Beginner's mind

Do you remember when you first learned to knit? I was a small child, so my memories are dim. But I do remember the confounding tangle of yarn and needles and that sense of wonder when stitches began to pile themselves one on another to make fabric (albeit fabric with a lot of holes).

The yarn was this nasty gold, an odd ball from a cable-knit sweater my mother knit for my grandmother. We tied two pieces of yarn to my finished "piece" and called it a head scarf, a hideous accessory I paraded around in proudly.

I suppose there are some knitting teachers who hate teaching beginners, with all the fiddling, dropping, confusion and general mayhem that comes when you give adults sticks and yarn. But I love it. Grownups have very few chances to learn something from the very start where every move is new and the terms are fresh and unfamiliar. Though adults are often quite hard on themselves when mastering a new skill, a bit of cajoling can put people in that place where it's just play, where a dropped stitch becomes a source of fun and a scarf with holes a source of pride.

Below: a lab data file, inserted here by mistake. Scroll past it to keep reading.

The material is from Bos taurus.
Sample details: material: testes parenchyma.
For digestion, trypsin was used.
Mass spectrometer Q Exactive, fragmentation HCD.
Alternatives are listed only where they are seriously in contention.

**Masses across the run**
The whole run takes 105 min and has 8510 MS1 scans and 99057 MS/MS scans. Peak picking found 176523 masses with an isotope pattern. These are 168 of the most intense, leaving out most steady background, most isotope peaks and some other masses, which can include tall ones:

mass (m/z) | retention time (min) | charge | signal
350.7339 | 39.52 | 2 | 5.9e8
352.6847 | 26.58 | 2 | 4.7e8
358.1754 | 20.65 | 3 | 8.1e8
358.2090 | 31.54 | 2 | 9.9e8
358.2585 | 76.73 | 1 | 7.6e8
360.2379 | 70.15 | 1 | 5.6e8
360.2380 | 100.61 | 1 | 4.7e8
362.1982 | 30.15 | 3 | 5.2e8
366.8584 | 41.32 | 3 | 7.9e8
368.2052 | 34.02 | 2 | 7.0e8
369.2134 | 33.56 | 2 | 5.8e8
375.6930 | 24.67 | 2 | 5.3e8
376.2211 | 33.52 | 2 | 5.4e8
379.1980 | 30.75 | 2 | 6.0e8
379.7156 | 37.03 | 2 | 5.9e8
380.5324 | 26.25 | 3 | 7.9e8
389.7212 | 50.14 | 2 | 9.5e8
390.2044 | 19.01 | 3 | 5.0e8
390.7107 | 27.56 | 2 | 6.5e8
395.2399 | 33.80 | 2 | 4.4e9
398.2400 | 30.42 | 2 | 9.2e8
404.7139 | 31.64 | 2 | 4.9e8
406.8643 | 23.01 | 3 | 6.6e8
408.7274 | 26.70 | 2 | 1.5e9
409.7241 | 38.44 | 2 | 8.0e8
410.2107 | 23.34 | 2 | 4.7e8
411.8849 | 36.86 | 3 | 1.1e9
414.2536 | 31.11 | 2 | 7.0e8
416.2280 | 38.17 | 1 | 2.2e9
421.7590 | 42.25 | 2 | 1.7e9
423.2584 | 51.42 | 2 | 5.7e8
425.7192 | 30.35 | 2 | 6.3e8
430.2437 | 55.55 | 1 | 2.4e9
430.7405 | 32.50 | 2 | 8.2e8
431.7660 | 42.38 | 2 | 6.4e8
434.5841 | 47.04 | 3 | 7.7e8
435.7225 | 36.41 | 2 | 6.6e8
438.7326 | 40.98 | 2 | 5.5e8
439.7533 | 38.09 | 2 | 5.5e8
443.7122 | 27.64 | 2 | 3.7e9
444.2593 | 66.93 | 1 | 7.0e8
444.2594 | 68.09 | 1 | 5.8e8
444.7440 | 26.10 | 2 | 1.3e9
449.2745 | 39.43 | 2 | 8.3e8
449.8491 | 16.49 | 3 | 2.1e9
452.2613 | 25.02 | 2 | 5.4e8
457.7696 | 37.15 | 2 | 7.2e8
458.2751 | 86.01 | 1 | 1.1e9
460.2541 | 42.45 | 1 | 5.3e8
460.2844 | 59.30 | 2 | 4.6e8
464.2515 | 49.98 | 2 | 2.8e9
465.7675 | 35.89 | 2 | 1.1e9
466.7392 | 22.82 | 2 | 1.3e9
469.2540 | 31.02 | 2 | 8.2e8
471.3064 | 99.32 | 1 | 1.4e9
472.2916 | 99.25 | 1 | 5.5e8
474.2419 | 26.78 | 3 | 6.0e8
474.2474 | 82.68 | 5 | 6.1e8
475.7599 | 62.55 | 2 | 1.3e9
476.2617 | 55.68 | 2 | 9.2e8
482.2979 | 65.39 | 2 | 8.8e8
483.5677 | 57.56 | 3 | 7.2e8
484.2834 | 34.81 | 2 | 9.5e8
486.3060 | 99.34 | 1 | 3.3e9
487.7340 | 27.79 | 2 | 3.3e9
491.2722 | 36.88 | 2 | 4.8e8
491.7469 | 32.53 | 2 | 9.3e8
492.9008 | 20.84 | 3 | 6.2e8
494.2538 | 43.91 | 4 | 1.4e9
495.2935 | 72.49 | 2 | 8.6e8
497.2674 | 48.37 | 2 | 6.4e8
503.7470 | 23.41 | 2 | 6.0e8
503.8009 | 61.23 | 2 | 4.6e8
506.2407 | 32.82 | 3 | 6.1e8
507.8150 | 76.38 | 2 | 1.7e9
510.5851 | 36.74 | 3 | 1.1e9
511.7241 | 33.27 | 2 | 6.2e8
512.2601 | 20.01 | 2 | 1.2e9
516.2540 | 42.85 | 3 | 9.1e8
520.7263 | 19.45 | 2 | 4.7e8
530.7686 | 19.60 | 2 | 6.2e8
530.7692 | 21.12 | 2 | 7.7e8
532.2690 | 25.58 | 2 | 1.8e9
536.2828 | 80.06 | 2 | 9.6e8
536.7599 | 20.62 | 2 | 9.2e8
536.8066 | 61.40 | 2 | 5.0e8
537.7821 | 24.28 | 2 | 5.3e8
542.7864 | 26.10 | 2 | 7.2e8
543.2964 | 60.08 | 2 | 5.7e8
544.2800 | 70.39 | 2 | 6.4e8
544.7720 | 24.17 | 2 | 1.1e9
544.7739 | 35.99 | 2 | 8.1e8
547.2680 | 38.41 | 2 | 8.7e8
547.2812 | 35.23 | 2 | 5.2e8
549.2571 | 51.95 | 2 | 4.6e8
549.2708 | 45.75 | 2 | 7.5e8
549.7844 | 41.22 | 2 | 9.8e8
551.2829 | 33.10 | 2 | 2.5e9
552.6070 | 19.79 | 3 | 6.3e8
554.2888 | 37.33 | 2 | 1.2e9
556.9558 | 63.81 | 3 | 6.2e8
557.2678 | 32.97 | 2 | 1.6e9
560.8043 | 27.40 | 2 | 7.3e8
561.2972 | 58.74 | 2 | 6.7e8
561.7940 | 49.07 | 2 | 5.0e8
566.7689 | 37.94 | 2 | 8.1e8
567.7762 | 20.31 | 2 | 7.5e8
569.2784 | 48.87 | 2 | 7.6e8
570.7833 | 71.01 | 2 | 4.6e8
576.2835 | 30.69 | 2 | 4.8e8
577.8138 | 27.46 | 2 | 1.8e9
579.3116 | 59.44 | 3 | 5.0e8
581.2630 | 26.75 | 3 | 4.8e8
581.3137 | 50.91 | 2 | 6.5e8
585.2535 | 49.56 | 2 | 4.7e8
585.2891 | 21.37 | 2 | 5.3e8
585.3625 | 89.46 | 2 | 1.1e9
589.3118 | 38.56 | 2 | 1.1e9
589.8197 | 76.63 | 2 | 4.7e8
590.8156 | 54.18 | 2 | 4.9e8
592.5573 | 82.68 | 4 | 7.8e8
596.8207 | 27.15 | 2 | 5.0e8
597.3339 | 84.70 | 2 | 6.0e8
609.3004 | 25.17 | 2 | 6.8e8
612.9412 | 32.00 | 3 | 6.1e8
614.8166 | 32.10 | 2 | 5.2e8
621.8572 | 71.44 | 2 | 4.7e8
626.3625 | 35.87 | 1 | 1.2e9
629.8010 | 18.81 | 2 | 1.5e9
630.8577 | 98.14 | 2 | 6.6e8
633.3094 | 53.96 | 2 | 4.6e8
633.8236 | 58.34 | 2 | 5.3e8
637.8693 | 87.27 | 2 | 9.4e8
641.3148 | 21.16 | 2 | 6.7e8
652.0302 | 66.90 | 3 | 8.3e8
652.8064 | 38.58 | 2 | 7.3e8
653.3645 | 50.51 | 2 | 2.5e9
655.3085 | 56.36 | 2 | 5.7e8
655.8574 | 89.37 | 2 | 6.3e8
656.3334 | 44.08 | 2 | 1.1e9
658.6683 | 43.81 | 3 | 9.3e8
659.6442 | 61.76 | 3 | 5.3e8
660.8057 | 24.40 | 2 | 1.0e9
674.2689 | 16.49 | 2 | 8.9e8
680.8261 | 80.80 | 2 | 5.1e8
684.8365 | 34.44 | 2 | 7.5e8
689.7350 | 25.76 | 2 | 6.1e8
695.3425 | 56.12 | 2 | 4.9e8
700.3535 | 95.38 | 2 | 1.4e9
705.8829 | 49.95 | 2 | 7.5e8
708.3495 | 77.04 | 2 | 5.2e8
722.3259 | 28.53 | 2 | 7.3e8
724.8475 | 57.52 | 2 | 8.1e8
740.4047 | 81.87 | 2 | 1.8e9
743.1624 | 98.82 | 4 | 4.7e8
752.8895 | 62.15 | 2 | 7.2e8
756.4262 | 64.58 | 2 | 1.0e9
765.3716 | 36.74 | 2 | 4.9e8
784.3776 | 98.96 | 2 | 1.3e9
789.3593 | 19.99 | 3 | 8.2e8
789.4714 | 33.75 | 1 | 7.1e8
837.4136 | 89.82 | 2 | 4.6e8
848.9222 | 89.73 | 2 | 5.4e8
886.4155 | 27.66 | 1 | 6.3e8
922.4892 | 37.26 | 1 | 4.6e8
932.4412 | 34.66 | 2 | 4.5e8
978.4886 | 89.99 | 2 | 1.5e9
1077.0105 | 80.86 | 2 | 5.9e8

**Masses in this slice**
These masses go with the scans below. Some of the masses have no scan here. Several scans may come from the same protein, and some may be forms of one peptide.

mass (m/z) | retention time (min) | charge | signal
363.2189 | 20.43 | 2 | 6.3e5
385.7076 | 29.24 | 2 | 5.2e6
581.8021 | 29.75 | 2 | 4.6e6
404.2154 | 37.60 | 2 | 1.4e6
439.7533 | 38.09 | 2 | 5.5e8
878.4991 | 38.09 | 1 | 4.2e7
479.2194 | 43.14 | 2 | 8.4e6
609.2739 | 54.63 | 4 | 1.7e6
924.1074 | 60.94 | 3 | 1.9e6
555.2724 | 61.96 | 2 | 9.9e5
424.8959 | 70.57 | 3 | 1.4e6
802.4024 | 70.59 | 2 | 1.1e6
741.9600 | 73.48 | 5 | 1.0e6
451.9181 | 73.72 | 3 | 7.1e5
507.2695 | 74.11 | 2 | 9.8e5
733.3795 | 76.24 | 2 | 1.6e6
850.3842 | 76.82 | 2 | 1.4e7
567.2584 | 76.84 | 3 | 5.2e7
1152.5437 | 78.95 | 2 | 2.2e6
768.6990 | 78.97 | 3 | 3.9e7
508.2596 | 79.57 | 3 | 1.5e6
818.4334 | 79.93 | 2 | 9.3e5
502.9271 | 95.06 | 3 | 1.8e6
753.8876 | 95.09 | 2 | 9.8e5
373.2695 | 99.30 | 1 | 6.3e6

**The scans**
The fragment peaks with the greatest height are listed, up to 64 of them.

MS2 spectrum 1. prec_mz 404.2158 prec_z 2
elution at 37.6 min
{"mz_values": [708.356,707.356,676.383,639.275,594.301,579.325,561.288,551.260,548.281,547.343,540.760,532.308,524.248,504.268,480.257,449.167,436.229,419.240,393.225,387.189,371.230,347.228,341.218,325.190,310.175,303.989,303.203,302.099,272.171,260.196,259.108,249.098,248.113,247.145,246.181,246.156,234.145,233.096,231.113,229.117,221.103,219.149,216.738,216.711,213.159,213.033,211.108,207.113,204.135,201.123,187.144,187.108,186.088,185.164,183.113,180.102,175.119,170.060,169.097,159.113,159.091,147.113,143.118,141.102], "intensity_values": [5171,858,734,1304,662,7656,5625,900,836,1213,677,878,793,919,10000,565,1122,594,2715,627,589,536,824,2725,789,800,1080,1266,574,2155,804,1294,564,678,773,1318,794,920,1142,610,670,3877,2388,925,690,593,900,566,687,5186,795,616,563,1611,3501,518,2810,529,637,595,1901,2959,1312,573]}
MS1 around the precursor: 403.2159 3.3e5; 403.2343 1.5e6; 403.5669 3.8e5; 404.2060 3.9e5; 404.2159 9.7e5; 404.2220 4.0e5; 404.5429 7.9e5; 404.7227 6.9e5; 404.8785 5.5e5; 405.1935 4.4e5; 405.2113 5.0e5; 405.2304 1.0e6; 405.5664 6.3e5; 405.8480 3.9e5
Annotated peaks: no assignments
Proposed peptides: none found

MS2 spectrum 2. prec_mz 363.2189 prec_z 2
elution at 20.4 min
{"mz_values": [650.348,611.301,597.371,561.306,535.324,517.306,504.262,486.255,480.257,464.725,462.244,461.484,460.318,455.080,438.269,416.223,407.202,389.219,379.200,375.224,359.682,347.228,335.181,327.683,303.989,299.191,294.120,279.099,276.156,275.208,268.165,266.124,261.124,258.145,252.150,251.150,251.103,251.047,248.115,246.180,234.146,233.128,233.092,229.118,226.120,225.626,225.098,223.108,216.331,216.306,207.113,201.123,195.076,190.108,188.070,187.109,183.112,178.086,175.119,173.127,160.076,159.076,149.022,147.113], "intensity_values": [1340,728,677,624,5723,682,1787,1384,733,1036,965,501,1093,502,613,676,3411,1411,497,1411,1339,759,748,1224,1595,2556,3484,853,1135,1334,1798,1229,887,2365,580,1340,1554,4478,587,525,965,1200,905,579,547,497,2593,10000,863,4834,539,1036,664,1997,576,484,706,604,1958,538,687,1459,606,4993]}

Comments (3) -

January 16. 2009 11:42

Susan

I still have the very first piece of crochet my daughter made--a Christmas tree "ornament." I love it!!

Susan |

January 17. 2009 09:35

Deborah Robson

You'd be a fantastic beginner-knitter teacher.

I love teaching new *spinners.* Knitting, less so. Odd, I think, but we each have our comfy spots.

Deborah Robson |

January 20. 2009 20:11

Southpaw Cindy

You're patience is wickedly appriciated.  Now back to the teaching thing... why can't I complete a row without a huge ($%^*&@) loop on the end?

Southpaw Cindy |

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